2. Samantha! Thank you for sharing your comment with me as it made me smile, but also made me think about some of the fears parents have that from the perspective of the child - we don't always realize. I grinned widely when you said that your daughter gets fought over by her classmates and already shows a lot of determination... it reminds me so much of myself in elementary school!

      Your fear is absolutely valid. Because it made me think back to the times when I first began realizing that I was *different* - but not just visually but in the way my actions were different from my friends and peers. Undoubtedly there were many frustrating moments. (And in future posts I will be happy to share some of those!) The thing that gives me greatest hope for you daughter is that from what I've seen and experienced... determined people don't typically give in or give up on much of anything. They're too busy taking chances and all that is put in front of them!

      p.s. I'm not sure you'll ever be able to over come your "protectiveness" and I kinda hope that you don't since that's what I hear parents gotta do. But it sounds like you've already done something right to help her see things through with determination. :-)

  2. A lovely and balanced point of view :) I have OI and for me it's clear that OI is just another label/identity marker that we can claim or not claim as we move through our lives. I see it in the difference between myself and my identical twin - OI has become much more significant in my life since a) mine got worse again, b) I had a baby who has it. it's a huge presence in our family now. But for my identical twin who is more well and hasn't got kids (partly because of OI mind you!) it's something she doesn't foreground at all in her life. we choose the labels that help us and whether they help us or not changes over time... In fact I just had an instance of this - my twin texted me asking 'what type are we?! i'm at the endocrinologist'. she doesn't even know her type :) I replied that she is type 1, with a mutation on the COL1A1 gene, and that she only has a clinical diagnosis but a DNA result via me (since we're identical). as you can see, we're at totally different levels of self-labeling here at the moment!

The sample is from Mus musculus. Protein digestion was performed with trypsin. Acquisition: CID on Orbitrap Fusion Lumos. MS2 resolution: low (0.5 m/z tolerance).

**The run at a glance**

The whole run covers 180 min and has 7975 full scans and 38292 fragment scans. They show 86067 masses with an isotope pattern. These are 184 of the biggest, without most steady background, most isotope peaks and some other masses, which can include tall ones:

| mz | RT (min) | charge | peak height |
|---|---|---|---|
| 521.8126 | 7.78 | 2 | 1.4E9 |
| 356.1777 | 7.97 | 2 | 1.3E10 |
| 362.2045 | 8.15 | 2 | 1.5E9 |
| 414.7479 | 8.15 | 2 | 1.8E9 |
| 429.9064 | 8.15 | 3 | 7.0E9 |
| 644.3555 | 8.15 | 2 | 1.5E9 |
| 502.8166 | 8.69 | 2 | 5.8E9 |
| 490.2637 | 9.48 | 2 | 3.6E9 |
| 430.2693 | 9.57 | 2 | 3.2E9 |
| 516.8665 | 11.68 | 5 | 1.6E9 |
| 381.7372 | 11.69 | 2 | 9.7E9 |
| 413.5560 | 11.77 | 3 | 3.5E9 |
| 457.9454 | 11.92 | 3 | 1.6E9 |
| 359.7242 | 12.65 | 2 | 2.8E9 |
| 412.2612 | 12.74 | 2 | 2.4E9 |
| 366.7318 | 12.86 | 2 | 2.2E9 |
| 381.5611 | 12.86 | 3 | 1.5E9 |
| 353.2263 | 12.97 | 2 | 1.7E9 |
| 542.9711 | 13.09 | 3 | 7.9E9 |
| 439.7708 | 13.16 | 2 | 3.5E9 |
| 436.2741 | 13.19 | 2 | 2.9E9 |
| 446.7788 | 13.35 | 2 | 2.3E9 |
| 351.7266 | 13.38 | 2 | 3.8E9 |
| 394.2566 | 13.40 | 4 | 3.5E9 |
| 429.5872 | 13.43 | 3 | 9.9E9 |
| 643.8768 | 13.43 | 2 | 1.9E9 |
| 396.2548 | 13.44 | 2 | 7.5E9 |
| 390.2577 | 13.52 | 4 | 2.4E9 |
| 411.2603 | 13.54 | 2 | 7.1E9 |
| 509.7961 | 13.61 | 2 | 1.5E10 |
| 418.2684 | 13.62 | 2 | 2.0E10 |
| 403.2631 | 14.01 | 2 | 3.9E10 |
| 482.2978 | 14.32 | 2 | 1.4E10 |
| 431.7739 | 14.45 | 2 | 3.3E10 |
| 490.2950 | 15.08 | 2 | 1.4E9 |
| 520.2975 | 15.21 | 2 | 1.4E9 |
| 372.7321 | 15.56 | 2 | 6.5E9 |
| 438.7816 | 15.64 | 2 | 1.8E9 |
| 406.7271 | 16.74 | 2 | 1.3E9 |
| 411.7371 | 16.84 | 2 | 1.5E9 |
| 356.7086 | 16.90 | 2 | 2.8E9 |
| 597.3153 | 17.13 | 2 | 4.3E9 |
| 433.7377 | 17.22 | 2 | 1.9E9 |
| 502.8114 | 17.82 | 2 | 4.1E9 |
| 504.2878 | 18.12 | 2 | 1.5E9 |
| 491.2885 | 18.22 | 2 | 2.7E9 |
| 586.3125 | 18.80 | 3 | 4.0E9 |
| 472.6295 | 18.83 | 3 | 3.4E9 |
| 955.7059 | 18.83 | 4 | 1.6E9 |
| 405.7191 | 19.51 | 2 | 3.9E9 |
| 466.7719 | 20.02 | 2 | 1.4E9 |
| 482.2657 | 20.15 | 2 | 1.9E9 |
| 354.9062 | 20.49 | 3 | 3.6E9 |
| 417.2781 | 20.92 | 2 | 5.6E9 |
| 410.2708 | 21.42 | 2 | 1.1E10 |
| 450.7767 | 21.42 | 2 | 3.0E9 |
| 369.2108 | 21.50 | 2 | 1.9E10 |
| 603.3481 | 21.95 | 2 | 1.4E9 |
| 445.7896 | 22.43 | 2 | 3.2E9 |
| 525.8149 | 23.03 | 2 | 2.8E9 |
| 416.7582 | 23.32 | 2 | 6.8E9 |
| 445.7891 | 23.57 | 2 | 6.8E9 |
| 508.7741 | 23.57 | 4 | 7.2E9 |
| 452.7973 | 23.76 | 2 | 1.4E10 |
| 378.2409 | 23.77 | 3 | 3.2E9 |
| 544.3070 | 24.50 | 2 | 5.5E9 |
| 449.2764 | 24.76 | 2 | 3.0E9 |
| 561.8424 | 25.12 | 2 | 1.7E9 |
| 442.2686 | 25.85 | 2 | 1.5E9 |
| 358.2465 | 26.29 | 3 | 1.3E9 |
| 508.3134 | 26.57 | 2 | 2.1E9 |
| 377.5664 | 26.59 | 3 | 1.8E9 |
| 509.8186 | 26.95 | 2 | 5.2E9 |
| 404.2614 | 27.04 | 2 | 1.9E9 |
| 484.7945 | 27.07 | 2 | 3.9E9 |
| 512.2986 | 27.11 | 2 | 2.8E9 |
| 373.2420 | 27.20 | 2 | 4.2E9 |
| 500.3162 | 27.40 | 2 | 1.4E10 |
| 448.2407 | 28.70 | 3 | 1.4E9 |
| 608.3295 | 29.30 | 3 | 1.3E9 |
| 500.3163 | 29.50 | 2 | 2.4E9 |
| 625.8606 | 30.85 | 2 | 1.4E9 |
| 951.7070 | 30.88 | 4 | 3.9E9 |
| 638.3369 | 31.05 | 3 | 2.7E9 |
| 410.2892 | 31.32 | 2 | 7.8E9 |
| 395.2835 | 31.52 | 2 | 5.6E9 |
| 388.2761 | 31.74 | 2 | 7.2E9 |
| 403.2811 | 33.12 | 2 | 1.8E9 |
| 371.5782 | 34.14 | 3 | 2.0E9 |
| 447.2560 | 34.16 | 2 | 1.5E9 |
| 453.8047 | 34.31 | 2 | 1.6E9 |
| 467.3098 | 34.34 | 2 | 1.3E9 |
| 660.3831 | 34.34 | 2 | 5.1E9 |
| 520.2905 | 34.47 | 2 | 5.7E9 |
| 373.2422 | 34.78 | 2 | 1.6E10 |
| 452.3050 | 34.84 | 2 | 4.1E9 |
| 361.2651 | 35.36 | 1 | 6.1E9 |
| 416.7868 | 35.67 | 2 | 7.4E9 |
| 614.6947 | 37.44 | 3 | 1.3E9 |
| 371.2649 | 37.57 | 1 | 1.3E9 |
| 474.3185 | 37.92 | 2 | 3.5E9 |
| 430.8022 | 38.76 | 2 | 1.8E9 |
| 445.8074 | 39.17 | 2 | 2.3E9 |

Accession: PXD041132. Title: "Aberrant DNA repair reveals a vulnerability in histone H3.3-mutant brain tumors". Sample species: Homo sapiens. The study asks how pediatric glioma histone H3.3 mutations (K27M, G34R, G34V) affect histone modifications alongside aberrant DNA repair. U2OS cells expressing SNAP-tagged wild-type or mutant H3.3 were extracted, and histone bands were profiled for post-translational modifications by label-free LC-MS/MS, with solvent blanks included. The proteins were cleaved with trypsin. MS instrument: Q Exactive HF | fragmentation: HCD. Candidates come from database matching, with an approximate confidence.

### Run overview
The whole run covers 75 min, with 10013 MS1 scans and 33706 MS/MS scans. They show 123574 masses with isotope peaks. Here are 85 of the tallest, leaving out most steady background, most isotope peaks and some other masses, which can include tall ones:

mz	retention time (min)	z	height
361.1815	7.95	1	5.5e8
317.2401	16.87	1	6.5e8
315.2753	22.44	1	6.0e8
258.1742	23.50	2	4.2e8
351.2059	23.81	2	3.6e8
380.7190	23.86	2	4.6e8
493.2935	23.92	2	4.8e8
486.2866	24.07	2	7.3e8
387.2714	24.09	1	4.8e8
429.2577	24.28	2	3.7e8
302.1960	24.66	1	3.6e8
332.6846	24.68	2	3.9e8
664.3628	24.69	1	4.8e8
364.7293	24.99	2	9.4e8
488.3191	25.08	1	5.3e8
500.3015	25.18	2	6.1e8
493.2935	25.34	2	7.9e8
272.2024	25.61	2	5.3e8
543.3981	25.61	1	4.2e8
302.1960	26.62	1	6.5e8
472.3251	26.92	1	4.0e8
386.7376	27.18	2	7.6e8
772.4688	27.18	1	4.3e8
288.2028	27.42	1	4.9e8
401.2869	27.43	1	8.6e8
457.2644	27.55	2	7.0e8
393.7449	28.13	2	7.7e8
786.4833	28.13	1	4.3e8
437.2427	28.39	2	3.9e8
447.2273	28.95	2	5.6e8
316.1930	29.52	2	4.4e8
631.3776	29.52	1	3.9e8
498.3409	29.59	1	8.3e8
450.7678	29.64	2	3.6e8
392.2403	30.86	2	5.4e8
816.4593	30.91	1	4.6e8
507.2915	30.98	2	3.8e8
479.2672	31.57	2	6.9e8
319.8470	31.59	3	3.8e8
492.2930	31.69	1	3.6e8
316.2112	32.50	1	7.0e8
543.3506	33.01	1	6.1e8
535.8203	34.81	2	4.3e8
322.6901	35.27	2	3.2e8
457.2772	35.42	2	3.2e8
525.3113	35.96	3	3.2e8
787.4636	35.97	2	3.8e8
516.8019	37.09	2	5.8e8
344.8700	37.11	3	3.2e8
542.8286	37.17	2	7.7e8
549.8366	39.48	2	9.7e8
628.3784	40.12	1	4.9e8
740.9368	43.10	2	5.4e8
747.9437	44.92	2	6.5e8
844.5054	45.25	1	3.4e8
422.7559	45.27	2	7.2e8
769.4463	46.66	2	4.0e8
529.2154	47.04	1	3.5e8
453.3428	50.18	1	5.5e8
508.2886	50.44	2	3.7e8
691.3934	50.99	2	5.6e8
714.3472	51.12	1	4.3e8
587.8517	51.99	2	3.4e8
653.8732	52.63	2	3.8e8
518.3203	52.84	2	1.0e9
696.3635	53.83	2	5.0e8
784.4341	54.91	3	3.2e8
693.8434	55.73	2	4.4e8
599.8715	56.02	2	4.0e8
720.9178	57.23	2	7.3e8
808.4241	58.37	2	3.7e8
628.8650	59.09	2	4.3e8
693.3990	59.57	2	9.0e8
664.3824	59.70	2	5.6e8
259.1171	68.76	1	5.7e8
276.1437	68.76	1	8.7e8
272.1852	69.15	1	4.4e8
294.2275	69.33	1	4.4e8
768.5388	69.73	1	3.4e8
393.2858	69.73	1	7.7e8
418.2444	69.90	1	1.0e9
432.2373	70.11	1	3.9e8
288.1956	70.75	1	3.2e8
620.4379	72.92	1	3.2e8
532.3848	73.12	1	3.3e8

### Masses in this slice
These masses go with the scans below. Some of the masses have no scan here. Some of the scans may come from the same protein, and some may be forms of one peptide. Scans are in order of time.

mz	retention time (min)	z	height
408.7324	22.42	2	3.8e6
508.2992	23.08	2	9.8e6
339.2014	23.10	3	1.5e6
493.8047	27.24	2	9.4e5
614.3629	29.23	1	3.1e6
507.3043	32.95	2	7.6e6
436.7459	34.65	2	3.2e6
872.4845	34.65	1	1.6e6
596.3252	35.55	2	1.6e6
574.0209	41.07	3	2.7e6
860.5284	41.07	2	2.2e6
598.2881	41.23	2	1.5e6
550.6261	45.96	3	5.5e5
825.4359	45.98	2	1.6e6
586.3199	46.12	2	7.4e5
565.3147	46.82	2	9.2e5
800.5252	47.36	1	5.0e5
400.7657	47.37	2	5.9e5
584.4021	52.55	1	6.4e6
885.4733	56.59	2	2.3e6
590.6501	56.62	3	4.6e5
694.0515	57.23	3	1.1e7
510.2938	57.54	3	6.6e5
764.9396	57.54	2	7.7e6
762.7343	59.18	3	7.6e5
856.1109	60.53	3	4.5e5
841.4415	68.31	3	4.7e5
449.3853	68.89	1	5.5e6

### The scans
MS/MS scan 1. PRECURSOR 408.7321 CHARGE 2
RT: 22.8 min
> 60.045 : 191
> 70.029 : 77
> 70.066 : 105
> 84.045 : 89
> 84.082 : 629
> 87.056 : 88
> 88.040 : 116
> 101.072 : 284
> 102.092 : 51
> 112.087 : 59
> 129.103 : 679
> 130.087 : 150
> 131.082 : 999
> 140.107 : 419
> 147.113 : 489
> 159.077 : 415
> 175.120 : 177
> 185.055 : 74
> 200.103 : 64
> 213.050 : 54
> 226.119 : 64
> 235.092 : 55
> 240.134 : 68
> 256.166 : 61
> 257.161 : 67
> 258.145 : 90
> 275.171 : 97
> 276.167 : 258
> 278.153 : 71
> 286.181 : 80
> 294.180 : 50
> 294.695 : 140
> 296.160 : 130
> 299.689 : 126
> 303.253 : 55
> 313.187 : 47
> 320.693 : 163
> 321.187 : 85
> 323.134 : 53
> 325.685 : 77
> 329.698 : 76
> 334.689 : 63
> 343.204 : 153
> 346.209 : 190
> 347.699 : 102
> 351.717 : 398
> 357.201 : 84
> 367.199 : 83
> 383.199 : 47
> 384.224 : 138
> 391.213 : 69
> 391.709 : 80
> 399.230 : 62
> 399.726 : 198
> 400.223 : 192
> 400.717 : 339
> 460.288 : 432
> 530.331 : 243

1. Heyo, thanks for the comment! You bring up a great point that I've kinda had in the back of my mind on this topic but wasn't sure how to word it. But your relationship with your identical twin exemplifies what I wanted to say very well:

      It's like if we don't find ourselves "fighting against" something it does not have as 'present' a role in our lives. I can say that about many other aspects about my identity! But I'm sure that had you asked the younger version of myself, say middle school -- I probably would have told you that O.I. was a big part of my life because of how frequently I fractured at the time.
      I appreciate you sharing your story and relationship you have w/OI in terms of yourself & the rest of your family :)